Why always look for the new, when the old could work if better delivered?  There is a huge literature on technology partnerships and cooperation, but few people take the time to read it.  The lessons are very well known.  The trouble is that many people actually want to reinvent the wheel, often because they want to claim something for themselves as being new, but also often because they think they do not have time to learn how to deliver what they want.

There is also a problem with terminology.  Most people now use the term “multi-stakeholder”, when what they actually mean is “multi-sector”.  Multi-stakholder only means having many stakeholders, which could all be from, for example, the private sector!  In general usage, though, the term is usually now used to organisations, cooperation or processes that involve the private sector, the public sector and civil society – and so in such instances should properly be called “multi-sector”.  As noted above, language is very important.

Some existing partnership and cooperation good practices are noted below.  Geldof et al (2011) noted five broad factors as being important in successful ICT4D partnerships, and these also apply for any kind of cooperation in the digital space:

  • “Success is increased when detailed attention is paid to the local context and the involvement of the local community in partnership implementation.
  • It is important for such partnerships to have clear and agreed intended development outcomes, even where constituent partners may themselves have different reasons for being involved in the partnership.
  • Sustainability and scalability of the intended development intervention need to be built into partnership design at the very beginning.
  • Successful partnerships are built on trust, honesty, openness, mutual understanding and respect.
  • A supportive wider ICT environment needs to be in place, both in terms of policy and infrastructure, if such partnerships are to flourish and deliver effective development outcomes”.

In general eight key principles are important for effective multi-sector cooperation or partnerships in the field of digital technologies:

  1. A political and infrastructural environment that is conducive to the implementation of partnerships and cooperation. Without this, there is little point in starting.
  2. Engagement of all relevant stakeholders as early as possible in the initiative.
  3. The involvement of a high level champion, as well as leaders of all of the entities involved.
  4. The identification of clear and mutually agreed objectives for the partnership or cooperation at the very start.
  5. Consistent monitoring and evaluation of the partnership or cooperative process and its intended outcomes. Again, this must be done from the beginning by ensuring a baseline study exists to enable impact and outcomes to be measured effectively.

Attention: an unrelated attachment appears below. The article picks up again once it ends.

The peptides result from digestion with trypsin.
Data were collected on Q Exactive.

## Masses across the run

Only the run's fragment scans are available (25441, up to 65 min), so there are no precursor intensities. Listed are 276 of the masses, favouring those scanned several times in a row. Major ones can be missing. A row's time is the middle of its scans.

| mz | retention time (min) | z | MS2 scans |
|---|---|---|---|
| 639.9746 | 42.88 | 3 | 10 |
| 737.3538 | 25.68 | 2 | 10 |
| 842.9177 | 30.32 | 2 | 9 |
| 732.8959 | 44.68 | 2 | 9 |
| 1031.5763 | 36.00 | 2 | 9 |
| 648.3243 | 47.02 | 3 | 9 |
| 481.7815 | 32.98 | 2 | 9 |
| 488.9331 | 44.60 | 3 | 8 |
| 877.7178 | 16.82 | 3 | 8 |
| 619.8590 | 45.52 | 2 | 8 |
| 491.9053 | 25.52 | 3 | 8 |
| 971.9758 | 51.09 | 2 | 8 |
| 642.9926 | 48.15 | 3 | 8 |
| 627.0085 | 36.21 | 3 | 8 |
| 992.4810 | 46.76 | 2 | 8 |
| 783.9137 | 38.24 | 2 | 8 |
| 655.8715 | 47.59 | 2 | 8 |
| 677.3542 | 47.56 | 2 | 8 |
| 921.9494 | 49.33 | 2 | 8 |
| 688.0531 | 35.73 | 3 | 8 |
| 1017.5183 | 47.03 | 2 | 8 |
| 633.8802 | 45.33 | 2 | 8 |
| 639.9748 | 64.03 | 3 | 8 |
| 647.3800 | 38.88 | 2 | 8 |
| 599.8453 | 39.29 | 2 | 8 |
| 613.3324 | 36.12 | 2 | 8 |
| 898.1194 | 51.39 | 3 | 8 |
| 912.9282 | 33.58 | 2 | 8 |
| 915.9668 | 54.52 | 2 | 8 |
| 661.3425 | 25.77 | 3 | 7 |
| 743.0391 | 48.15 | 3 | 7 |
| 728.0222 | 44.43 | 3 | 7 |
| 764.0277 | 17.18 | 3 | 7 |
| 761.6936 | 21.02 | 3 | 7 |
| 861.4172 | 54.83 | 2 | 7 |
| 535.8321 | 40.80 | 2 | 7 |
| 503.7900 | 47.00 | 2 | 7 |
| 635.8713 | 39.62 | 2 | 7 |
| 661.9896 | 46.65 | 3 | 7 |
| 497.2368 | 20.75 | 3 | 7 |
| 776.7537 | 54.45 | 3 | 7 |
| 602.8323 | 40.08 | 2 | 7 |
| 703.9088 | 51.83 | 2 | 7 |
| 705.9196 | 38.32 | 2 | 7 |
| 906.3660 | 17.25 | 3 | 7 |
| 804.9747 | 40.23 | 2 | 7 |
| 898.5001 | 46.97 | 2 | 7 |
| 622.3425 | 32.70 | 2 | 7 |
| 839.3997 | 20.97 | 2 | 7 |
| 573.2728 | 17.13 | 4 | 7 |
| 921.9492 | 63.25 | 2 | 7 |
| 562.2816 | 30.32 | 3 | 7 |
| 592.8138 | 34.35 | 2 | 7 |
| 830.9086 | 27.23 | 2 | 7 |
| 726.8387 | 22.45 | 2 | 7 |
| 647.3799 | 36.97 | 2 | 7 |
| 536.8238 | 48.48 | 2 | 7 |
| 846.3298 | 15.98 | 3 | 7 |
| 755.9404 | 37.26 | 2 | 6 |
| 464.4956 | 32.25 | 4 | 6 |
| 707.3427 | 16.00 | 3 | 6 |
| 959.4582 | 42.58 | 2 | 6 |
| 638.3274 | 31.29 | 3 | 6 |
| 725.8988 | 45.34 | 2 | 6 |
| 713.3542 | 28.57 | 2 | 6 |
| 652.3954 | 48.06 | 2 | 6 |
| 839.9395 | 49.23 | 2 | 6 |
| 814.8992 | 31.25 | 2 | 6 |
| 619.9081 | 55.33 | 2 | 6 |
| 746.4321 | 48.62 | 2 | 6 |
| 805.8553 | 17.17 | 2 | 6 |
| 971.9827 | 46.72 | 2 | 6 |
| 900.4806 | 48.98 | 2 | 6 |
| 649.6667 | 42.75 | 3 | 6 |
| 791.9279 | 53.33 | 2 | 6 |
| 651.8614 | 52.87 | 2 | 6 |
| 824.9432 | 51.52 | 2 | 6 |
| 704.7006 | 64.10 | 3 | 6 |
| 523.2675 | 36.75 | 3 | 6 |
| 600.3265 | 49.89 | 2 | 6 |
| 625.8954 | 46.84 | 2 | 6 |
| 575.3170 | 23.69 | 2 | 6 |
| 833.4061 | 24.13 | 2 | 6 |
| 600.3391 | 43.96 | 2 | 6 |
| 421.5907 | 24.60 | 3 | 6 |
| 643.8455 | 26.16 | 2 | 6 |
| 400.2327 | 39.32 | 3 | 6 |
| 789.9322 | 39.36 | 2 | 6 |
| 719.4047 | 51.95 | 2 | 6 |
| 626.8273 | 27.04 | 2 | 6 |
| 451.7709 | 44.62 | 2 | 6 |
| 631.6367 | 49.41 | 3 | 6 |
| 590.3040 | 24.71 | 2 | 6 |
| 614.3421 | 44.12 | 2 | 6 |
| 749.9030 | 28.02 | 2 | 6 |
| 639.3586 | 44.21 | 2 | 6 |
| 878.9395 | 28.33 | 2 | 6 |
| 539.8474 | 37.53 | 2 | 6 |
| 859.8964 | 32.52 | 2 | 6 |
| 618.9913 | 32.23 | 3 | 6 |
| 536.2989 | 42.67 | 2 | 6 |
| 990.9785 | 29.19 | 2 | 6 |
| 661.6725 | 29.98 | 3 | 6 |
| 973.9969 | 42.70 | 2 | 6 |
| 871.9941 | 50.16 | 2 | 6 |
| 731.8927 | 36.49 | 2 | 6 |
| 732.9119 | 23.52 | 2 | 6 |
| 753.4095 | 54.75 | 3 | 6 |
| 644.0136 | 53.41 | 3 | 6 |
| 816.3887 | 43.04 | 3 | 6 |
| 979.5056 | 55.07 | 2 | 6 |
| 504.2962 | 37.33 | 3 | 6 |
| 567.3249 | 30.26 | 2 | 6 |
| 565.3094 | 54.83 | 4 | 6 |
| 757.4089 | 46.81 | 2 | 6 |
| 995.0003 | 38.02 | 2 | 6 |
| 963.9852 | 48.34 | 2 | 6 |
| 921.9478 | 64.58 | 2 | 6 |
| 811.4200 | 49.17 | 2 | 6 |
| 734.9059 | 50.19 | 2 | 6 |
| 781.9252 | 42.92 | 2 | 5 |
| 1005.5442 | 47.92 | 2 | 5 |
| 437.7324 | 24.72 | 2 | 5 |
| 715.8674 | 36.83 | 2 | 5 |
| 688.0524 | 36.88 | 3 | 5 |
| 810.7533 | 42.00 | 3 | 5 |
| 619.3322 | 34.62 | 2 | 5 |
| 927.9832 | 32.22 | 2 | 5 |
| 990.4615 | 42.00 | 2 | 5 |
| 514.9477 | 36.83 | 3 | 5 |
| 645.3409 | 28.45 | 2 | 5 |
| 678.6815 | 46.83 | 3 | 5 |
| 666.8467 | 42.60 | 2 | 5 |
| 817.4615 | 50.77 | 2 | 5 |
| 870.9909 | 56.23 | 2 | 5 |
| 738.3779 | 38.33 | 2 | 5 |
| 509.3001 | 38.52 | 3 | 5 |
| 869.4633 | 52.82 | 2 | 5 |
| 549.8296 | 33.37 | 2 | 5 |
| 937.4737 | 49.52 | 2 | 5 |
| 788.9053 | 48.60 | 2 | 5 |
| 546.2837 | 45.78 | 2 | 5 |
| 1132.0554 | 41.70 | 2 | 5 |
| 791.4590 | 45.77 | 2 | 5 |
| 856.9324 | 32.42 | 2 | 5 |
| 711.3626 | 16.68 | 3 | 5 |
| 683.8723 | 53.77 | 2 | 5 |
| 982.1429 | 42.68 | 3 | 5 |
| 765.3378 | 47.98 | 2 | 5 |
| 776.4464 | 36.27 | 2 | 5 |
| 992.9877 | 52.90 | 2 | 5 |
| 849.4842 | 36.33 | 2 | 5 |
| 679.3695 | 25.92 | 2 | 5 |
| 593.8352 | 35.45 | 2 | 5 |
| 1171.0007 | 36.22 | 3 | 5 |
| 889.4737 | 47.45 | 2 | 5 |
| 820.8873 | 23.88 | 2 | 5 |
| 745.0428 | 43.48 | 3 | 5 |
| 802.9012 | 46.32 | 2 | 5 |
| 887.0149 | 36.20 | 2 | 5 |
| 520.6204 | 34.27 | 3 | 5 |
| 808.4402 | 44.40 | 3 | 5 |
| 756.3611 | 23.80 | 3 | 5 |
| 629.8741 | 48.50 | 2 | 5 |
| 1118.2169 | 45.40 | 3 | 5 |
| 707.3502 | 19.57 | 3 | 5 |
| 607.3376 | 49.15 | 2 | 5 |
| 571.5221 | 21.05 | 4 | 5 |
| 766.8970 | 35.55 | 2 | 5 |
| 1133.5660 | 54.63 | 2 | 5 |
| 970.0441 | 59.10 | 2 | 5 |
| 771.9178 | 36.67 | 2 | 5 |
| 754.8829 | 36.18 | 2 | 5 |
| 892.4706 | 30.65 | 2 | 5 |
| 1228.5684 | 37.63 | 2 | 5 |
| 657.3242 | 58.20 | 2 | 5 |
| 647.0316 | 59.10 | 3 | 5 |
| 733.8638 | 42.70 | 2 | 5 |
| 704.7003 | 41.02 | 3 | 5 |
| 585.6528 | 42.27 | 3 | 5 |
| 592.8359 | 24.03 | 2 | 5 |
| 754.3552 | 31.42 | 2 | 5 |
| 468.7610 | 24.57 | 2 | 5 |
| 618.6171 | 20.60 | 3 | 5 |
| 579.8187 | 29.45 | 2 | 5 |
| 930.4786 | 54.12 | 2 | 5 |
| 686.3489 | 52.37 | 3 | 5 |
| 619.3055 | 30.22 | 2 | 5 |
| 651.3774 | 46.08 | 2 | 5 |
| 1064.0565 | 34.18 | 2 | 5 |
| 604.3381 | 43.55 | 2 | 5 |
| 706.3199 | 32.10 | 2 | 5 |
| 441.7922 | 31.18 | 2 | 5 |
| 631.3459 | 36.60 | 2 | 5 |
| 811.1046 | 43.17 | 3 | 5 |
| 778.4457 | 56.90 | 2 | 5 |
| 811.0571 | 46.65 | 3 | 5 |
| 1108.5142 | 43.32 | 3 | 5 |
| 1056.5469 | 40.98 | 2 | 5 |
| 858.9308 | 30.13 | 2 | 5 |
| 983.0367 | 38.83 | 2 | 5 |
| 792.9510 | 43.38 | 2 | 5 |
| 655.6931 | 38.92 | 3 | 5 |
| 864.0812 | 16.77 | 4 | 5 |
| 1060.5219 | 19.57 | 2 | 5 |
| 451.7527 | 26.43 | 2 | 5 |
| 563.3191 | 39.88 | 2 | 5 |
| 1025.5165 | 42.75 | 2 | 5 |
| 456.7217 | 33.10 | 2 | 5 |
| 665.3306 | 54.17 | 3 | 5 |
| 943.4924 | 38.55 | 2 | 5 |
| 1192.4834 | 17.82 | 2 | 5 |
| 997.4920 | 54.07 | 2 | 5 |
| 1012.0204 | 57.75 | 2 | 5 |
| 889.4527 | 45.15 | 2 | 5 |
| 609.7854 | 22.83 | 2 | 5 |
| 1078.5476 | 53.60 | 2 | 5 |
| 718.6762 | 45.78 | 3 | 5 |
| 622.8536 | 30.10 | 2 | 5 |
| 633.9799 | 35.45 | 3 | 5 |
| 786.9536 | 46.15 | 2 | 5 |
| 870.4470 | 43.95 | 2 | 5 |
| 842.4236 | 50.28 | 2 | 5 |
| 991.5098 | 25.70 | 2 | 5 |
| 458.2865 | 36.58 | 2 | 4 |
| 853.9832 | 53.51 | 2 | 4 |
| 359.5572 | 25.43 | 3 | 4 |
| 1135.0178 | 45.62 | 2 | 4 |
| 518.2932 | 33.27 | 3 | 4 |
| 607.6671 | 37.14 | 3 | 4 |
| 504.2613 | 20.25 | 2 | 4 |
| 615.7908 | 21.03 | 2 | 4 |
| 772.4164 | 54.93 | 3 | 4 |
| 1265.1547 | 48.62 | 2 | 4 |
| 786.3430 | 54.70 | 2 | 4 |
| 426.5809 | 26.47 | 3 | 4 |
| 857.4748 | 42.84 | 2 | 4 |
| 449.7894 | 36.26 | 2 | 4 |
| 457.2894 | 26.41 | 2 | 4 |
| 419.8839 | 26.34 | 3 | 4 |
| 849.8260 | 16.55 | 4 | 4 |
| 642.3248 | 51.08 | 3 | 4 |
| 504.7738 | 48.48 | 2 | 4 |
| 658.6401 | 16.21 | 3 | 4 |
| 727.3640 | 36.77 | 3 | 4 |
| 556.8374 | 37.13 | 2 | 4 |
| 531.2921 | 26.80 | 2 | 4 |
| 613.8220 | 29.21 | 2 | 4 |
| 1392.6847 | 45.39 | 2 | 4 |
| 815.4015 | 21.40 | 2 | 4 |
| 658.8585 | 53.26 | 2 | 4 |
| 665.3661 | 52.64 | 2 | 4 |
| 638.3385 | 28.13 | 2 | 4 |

6. A clear and realistic resourcing framework, whereby each partner is explicit about the resources that they are willing to make available to the partnership or cooperation, as well as their expectations of the benefits of being involved in the partnership. Mechanisms must also exist for the inclusion of additional partners at stages during the process where new needs are identified.
  7. An ethical framework that emphasises a focus on transparency, and helps build trust within the partnership or cooperation.
  8. A management office and/or partnership broker to ensure the day-to-day and effective management and delivery of the partnership or cooperation.

This is not new, but is rarely undertaken in practice.  Perhaps it would be new to change our approaches away from the “fetishisation” of innovation and focus instead on what we know works.

III. Illustrative Action Areas

The Panel plans to explore, among others, the following areas where greater digital cooperation is required:

  • inclusive development and closing the digital gap
  • inclusive participation in the digital economy
  • data
  • protection of human rights online, particularly of children, women and marginalized communities
  • human agency and voice/participation in shaping technological choices and architecture
  • digital trust and security
  • building the capacity of individuals, institutions and governments for the digital transformation.

a) What are the challenges faced by stakeholders (e.g. individuals, Governments, the private sector, civil society, international organizations, the technical and academic communities) in these areas?

Again there is a wealth of good research and practice in these areas.  The panel would be advised to read some of this literature.  The values and principles noted above in our responses to Section 1 are also highly pertinent here.

It is interesting that you do not ask WHY the many challenges exist.  Only by asking this question can you hope to consider mechanisms to deal with the many ones that exist.  So, we offer just a few of the more important inter-related reasons: